Al Arabiya on Monday (link in Arabic) cataloged a series of concessions that the Obama administration is rumored to have made to Iran as negotiations approach the upcoming November 24 deadline, a week after The New York Times reported on plans by President Barack Obama to “do everything in his power to avoid letting Congress vote on “a nuclear deal that many lawmakers have publicly worried will be inadequate to prevent Iran from acquiring nuclear weapons.
The pan-Arab outlet suggested that lawmakers were particularly unnerved by reports of fundamental concessions across all core areas up for negotiations, including: that the U.S. has dropped its demand that Iran close its underground military enrichment facility at Fordow, that the U.S. has accepted Iran’s characterization of its enrichment rights regarding uranium, that the U.S. will permit Iran to operate the plutonium-producing reactor at Arak, and that the U.S. has delinked Iran’s ballistic missile program from the rest of its nuclear program.
Iranian leaders had demanded that the West cave on those issues, which they publicly described as red lines for the regime. The Washington Post on Sunday quoted Mark Dubowitz – executive director of the Foundation for Defense of Democracies – worrying that further concessions were coming down the pike:
“Iran may not be willing to take ‘backward steps’ but one shouldn’t discount the possibility that there are cascade of US concessions before Nov. 24 that concede to Iran a higher starting enrichment cap than currently on the table followed by multi-phased and escalating enrichment capacity over a period of time, says Mark Dubowitz of the Foundation for Defense of Democracies. “This technical compromise may permit the Iranians to argue that they haven’t taken any steps backward since they have increased their latent enrichment capacity while the administration argues that it will take Iran some years to get back their actual enrichment levels to where they are today.”
Congressional legislation, alongside half a dozen binding United Nations Security Council resolutions, has long called for a full halt to Iran’s uranium, plutonium, and ballistic missile activities. Bipartisan letters from the House and Senate – signed respectively by 394 members and 83 Senators – were sent to the administration last March demanding that Iran be forced to dismantle its centrifuge infrastructure under any comprehensive deal. Bipartisan majorities in Congress had beforehand sought to pass legislation signaling future financial pressure on Iran should negotiations fail, with an eye toward providing additional leverage to U.S. negotiators. They had been stymied by a White House campaign that included heated language implying that those lawmakers were warmongers.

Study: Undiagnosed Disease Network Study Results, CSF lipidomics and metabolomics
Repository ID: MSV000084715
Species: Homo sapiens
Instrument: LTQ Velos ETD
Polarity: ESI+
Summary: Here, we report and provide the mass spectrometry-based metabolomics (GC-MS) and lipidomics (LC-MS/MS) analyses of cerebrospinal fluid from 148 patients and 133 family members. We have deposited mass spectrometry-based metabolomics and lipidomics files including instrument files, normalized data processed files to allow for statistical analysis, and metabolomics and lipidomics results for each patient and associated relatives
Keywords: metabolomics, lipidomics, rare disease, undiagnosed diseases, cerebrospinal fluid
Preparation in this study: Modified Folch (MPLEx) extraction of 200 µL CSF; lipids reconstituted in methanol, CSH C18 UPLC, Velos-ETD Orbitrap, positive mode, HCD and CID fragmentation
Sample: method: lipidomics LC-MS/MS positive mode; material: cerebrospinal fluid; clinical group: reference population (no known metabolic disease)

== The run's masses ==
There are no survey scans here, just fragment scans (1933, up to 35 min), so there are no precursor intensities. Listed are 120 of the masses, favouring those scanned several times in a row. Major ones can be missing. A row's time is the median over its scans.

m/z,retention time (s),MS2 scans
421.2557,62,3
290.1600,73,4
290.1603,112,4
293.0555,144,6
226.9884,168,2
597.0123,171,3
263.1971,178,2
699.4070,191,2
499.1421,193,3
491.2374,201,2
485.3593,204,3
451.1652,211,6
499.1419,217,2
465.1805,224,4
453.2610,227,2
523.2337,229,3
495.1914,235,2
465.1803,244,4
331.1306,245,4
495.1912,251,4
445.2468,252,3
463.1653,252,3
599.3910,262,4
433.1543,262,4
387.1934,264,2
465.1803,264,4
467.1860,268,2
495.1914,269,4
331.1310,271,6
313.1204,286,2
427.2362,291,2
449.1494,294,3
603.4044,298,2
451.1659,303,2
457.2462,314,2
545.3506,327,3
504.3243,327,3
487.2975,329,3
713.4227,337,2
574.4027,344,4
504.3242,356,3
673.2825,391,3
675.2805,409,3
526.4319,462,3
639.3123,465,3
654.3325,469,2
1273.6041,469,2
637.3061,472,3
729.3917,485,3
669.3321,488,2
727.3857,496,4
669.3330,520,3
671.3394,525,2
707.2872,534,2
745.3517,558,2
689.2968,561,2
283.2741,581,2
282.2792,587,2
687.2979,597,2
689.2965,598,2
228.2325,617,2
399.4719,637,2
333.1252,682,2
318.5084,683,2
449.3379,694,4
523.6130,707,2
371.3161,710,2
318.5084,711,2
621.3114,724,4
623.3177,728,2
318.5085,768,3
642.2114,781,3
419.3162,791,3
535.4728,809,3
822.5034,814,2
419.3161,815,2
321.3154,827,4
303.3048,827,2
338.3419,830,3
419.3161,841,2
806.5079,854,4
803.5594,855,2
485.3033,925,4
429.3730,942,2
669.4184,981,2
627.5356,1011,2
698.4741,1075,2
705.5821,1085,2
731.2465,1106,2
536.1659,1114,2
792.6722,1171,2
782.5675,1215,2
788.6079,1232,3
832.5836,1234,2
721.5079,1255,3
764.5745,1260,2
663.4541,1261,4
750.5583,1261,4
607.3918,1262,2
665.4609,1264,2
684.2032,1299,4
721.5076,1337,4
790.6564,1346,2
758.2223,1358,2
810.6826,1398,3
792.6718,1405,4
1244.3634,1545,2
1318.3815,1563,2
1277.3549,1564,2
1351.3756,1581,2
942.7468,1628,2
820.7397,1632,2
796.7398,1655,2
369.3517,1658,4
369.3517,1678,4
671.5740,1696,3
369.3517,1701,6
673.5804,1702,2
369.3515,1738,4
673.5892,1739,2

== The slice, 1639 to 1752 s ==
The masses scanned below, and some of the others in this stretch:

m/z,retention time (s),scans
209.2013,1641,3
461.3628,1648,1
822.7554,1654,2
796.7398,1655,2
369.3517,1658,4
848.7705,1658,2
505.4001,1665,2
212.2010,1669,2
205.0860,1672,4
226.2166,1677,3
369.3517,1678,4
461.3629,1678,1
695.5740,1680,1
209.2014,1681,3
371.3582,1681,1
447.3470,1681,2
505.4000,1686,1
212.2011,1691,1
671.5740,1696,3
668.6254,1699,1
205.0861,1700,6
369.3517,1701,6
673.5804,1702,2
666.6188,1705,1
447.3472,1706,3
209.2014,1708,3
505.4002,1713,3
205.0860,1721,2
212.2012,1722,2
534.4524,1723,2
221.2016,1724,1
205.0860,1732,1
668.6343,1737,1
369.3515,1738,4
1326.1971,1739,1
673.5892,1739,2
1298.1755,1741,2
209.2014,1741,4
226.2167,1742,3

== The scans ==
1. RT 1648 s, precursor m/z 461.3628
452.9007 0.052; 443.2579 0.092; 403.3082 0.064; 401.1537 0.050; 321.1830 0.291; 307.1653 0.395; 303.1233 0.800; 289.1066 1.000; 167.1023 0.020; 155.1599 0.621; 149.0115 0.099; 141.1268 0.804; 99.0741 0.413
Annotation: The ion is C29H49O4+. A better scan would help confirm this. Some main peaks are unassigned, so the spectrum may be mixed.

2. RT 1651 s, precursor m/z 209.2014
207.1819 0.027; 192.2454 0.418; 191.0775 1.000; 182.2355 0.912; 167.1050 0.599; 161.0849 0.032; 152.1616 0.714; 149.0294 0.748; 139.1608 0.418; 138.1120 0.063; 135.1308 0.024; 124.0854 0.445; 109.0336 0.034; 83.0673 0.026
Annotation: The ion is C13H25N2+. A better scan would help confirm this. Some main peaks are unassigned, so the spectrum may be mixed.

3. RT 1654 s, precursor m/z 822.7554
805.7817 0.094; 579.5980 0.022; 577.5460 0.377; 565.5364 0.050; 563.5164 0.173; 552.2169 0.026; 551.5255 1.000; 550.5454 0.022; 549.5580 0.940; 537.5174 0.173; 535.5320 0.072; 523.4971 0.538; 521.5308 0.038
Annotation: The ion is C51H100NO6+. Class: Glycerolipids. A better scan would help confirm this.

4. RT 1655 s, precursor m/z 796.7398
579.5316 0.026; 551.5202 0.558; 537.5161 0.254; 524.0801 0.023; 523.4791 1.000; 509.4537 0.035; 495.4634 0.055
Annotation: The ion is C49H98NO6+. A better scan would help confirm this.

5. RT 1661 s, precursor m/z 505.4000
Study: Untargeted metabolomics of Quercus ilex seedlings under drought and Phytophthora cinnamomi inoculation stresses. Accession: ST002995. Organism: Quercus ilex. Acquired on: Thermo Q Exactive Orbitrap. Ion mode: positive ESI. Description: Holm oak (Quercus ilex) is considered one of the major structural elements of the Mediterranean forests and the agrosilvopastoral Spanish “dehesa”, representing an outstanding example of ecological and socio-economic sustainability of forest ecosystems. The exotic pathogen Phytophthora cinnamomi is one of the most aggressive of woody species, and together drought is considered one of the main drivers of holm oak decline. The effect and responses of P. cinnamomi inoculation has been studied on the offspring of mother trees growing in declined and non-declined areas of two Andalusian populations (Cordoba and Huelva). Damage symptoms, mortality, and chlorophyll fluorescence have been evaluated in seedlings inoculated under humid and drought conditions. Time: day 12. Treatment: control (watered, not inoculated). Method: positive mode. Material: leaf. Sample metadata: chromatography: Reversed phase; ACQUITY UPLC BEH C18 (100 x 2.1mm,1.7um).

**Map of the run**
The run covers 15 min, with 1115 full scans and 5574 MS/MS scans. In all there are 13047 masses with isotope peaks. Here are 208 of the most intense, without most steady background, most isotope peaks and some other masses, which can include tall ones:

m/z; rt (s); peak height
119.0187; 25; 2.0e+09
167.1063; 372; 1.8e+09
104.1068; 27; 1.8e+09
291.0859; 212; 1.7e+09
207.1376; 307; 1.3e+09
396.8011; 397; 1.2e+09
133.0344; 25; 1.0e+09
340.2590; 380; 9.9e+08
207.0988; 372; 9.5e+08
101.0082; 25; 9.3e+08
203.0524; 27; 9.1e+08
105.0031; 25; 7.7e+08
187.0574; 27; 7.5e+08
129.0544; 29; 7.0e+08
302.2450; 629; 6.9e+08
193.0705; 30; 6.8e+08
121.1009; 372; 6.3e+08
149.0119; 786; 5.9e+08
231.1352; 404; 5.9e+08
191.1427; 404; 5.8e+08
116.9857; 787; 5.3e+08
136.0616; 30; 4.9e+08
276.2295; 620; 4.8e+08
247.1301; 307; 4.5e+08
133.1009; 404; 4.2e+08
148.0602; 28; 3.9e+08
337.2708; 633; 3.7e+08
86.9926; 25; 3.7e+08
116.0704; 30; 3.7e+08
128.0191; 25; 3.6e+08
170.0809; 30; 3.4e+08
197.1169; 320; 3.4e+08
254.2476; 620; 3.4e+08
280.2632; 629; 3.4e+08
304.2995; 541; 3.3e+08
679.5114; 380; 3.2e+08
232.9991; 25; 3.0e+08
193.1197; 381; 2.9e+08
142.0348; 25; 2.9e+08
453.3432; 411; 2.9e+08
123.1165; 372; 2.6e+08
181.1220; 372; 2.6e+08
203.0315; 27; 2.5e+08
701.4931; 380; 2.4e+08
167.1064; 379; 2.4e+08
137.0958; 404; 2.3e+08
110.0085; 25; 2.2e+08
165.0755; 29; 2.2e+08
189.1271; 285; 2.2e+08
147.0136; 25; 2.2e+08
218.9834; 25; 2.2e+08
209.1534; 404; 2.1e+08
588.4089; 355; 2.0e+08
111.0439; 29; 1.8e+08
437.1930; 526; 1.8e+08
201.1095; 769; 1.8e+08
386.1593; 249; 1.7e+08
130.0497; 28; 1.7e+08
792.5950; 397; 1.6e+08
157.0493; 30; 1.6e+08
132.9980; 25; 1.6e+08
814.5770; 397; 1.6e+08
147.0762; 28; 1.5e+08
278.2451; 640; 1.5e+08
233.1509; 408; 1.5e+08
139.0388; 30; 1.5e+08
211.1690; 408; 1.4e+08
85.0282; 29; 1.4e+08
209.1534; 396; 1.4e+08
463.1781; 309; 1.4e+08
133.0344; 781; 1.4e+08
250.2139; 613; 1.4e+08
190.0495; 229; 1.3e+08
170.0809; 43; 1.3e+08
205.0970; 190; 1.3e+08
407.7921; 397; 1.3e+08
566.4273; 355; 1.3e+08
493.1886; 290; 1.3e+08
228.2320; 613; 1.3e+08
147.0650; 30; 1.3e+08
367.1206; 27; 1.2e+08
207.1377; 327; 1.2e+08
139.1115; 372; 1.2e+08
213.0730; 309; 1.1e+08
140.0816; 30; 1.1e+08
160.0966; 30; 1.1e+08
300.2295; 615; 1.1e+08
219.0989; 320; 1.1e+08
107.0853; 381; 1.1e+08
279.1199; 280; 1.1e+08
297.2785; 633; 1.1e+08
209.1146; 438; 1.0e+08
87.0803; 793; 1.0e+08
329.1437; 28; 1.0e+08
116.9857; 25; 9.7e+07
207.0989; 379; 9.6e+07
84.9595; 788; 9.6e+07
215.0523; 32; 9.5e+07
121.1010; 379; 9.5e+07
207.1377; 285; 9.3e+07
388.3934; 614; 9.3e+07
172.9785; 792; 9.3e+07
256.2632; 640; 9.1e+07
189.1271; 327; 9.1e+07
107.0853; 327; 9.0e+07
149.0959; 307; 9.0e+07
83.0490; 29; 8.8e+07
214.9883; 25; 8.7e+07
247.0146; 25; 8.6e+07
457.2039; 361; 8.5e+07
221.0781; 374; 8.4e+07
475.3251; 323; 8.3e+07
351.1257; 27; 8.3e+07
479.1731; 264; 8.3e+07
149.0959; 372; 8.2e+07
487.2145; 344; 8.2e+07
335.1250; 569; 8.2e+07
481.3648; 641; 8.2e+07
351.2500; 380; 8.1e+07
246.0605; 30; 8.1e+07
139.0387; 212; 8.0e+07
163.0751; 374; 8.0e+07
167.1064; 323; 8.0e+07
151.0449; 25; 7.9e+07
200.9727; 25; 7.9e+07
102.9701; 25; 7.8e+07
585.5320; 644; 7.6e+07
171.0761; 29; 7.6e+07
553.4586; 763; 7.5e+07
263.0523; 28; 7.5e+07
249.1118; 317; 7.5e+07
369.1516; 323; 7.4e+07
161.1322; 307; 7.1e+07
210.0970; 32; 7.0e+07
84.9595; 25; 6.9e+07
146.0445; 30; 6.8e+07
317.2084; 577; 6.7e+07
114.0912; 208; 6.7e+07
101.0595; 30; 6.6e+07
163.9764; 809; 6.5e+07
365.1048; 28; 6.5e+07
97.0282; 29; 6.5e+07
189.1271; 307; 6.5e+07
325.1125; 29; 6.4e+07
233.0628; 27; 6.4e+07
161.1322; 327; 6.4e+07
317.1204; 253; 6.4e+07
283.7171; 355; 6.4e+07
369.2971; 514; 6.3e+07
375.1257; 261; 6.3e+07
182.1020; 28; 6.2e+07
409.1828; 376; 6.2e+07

Obama administration figures had meanwhile issued public assurances that U.S. diplomats had sufficient leverage to extract robust concessions from the Iranians:
“They know that if they fail, sanctions will be increased,” Kerry said of Iran. “We’ve said it a hundred times and you all have said it a hundred times and they know you’re yearning to go do it but you don’t need to do it. It is actually gratuitous in the context of this situation because you can do it in a week if you need to when we say, ‘this ain’t working, we need your help,’ and believe me we’ll be prepared to do that.”
Subsequent developments broadly confirmed the concerns of skeptics, who argued that the sanctions relief provided by the interim Joint Plan of Action (JPA) would leave Western negotiators without the leverage they were counting on to alter Iranian calculations. News that the administration will now seek to freeze out Congress generated harsh responses from Senators from both parties, from top Democrats in the House, and from the GOP leadership.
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